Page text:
Let me start by saying this issue should have gotten five stars. The writing, plotting and art were all top-notch here as Simone ties together details from throughout her run to make a series of excellent character moments for every member of the team, which were all rendered beautifully by Calafiore’s moody, jagged pencils.
So why four stars? Because, unfortunately, I’m not just reviewing the art and story here. I’m reviewing the comic as a whole. And, as a whole, there were two things that detracted from this story. First, that Daniel Luvisi, whose covers I’ve enjoyed since the beginning, did not credit Jim Aparo as the inspiration for his cover. It just seems to me that would be considered common courtesy in the industry. Aparo’s drawing of Bane in “Knightfall” is arguably the most iconic rendering of the character, so it annoyed me a little that Luvisi didn’t at least acknowledge it in one of the lower corners. But that’s a small detail, and one that I can (and most people probably did) overlook.
The second complaint is a bit more grounded. In the middle of this issue, as with several comics released this week, is a 12-page comic about the upcoming film Super 8. Not at the end, where it should be, but right in the middle. In the middle of a rather touching scene, in fact. The 12-page waste of space completely pulled me out of the story I’d paid for, and therefore lessened the impact of Scandal and Ragdoll’s heart-to-heart. This was something that the creators had no control over, I know, but the issue is still worse off for this ad’s being in it.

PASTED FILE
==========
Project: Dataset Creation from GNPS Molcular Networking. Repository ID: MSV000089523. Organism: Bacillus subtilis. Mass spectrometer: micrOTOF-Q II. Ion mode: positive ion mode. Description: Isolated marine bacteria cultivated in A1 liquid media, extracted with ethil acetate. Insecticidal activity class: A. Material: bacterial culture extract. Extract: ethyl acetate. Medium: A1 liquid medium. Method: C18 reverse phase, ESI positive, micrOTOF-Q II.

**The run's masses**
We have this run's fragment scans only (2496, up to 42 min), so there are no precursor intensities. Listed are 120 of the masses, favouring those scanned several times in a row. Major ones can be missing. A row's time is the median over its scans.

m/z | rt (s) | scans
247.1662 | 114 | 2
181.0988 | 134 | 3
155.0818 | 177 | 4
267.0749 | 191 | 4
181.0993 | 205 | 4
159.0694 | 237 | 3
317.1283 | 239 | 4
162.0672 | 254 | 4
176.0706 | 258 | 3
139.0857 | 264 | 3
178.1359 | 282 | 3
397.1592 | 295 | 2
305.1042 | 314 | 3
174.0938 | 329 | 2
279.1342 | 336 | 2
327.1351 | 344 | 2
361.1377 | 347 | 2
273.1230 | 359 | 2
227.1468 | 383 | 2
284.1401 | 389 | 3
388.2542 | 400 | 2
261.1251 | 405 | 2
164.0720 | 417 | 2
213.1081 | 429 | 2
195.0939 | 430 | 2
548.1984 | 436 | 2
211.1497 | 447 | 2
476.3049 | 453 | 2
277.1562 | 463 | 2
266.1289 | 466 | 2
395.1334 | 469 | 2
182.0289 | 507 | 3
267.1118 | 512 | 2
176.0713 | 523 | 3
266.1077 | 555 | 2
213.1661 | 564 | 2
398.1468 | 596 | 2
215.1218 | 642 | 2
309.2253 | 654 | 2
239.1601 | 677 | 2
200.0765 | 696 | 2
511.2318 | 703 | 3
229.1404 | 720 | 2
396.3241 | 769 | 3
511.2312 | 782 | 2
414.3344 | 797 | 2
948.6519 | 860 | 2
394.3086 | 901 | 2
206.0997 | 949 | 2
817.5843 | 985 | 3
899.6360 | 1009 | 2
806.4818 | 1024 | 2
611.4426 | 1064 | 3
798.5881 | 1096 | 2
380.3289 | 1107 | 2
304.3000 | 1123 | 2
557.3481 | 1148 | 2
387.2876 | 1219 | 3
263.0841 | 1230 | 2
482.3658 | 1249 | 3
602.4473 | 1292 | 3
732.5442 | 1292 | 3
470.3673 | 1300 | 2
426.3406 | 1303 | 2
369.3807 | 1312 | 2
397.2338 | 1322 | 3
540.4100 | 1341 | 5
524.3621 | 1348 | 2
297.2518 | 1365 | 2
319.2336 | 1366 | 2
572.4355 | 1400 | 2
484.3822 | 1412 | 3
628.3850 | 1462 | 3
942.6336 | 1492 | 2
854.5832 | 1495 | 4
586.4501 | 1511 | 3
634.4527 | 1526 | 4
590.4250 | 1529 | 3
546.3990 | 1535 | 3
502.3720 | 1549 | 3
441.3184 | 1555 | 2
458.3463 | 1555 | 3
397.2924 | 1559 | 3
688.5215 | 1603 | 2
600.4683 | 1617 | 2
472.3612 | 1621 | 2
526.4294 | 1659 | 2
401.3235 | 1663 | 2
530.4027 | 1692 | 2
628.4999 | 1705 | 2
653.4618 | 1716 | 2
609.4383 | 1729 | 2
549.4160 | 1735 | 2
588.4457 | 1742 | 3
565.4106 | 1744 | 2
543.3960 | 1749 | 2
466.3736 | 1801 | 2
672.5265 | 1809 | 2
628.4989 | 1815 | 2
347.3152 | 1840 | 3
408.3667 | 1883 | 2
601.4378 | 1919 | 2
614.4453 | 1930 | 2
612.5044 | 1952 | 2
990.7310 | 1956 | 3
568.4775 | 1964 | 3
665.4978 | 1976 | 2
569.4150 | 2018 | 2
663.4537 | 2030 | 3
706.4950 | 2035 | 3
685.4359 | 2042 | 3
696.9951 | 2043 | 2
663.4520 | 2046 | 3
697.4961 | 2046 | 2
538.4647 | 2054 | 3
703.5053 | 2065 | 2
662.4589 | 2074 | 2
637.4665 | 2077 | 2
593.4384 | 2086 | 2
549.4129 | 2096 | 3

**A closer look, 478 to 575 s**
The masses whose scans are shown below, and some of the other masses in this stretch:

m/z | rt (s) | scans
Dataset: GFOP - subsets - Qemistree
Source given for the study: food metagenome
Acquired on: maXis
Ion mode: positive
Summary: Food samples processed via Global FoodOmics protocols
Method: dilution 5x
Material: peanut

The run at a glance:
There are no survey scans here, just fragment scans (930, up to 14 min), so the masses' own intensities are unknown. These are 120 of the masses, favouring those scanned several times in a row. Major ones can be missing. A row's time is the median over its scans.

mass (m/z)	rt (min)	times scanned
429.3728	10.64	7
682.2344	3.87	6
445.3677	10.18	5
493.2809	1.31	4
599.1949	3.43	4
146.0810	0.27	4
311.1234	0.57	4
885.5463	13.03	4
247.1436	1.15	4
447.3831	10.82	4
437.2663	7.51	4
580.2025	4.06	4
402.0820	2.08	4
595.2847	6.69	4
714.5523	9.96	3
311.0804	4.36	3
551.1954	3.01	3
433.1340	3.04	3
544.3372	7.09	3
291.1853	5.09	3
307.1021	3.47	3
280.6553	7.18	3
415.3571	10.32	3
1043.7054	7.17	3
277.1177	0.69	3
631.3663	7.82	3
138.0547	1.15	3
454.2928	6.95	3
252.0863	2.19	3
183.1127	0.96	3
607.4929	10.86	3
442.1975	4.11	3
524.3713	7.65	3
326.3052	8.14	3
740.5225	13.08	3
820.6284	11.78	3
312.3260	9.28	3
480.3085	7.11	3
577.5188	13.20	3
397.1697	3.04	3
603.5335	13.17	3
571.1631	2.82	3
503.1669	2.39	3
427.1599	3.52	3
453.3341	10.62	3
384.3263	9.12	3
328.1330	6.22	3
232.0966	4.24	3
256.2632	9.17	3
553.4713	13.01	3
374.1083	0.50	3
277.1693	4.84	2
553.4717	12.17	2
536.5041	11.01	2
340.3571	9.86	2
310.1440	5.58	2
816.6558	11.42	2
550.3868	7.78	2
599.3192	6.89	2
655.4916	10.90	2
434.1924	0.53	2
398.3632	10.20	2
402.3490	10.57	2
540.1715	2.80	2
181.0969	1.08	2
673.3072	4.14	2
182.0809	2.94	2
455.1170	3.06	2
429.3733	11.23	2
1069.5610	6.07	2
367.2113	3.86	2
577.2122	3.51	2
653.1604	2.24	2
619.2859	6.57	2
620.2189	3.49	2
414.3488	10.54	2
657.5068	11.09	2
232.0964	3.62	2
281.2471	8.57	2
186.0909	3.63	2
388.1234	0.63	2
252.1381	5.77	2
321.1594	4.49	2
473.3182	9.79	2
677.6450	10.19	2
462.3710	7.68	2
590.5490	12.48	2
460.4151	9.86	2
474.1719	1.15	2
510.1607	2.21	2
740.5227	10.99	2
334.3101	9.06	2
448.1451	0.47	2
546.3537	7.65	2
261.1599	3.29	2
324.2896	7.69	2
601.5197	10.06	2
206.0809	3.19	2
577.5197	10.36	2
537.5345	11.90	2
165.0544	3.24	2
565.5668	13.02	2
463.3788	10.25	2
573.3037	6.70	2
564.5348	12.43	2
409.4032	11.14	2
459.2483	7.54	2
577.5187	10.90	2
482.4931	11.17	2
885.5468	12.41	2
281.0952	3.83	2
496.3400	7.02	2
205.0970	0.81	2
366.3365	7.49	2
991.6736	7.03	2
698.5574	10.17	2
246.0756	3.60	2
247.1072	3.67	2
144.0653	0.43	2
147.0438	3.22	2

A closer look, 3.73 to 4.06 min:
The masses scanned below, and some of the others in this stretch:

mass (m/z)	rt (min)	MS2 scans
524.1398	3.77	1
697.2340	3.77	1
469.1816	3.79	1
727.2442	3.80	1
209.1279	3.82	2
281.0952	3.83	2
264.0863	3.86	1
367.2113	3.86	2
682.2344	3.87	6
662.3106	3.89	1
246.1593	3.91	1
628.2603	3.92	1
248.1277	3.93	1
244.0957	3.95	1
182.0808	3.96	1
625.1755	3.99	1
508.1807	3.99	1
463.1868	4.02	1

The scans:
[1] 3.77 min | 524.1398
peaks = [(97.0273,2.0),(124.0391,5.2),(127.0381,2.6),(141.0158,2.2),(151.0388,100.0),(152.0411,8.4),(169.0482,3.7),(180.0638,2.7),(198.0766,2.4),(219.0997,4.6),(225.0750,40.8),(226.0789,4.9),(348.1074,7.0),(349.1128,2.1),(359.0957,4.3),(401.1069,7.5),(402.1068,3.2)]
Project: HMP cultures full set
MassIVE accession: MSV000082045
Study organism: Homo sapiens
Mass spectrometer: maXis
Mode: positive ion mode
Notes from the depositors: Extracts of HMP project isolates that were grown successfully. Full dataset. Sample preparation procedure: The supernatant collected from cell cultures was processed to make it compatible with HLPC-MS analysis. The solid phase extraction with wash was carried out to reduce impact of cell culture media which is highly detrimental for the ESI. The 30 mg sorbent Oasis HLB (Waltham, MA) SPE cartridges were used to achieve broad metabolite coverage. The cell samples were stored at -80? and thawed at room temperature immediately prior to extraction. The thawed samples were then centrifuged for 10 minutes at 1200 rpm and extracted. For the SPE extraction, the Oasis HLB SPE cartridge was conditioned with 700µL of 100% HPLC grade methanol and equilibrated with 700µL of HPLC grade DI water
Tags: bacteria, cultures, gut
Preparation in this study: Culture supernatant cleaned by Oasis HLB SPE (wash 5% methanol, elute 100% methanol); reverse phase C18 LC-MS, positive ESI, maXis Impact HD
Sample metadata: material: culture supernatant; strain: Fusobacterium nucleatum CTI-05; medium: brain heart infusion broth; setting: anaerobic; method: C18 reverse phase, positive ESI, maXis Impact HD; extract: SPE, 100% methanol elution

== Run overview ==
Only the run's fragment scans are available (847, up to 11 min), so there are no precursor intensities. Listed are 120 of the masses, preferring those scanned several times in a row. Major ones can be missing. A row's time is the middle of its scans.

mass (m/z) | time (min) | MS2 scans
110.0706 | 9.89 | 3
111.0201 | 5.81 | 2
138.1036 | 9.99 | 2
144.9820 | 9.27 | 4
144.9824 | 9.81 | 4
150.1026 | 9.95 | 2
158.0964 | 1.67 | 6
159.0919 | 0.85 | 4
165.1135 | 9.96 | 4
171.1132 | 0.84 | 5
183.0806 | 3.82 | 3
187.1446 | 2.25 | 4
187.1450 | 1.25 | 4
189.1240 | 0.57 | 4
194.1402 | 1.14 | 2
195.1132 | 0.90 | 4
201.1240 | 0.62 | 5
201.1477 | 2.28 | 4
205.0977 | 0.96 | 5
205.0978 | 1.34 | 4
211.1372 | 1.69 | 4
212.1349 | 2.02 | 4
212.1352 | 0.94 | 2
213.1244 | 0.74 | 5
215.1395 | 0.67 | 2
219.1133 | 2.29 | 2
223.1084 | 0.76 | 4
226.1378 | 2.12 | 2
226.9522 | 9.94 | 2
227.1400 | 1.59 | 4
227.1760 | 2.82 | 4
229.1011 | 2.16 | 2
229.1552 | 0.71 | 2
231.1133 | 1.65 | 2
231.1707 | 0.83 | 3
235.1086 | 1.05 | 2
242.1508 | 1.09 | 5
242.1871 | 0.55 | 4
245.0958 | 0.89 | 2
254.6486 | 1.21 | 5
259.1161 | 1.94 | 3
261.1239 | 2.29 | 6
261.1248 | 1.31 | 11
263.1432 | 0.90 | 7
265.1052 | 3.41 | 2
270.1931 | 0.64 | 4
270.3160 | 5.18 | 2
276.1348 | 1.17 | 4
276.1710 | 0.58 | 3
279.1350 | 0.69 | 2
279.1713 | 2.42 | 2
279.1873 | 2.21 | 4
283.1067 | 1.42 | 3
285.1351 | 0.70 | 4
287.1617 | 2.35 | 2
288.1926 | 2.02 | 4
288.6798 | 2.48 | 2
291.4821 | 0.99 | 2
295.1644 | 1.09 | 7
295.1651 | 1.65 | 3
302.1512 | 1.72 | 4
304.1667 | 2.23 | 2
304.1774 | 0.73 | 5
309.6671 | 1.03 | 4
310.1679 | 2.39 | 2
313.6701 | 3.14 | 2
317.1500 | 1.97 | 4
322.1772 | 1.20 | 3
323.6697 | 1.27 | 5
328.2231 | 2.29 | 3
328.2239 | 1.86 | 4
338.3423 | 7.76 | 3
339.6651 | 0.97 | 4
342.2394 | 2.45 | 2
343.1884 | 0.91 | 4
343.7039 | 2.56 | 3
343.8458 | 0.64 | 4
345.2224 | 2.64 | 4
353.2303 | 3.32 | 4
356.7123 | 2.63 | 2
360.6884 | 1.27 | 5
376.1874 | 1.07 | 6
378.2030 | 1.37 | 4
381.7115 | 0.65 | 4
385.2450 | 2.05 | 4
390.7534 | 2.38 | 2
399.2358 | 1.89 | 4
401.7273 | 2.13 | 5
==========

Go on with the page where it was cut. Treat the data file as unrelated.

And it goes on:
Whew! That’s it for the negative, thankfully. Let’s talk about the story.
As I said above, this is a well-crafted tale. Simone makes this story safe for the uninitiated by packing it with plenty of characterization and a couple of great scenes of violence (There’s a bit with Bane and a knife that’s just about the most badass thing you’ll see in comic set in the DCU proper), while at the same time letting long-time readers feel the gratification that comes with resolving a couple of storylines that have been going throughout the series. I tip my hat to Gail Simone, as she has clearly mastered these characters.
Looking now at the art, Calafiore has an excellent sense for directing eye traffic. Everything flows nicely on the page so that the reader easily follows the story and is rewarded with some very fun visuals. Bane’s discomfort at a fair, for instance, really comes across under Calafiore’s art, just as much as his anger does as he dispatches some muggers. Calafiore brings these characters to life and imbues them each with a strong sense of emotion and uniqueness.
All in all, if you can forgive the eyesore some marketing idiot dropped in the middle of this comic, Secret Six #34 is a must-read for anyone who likes comics. And if you can’t, this is still a story worth buying. So go get it.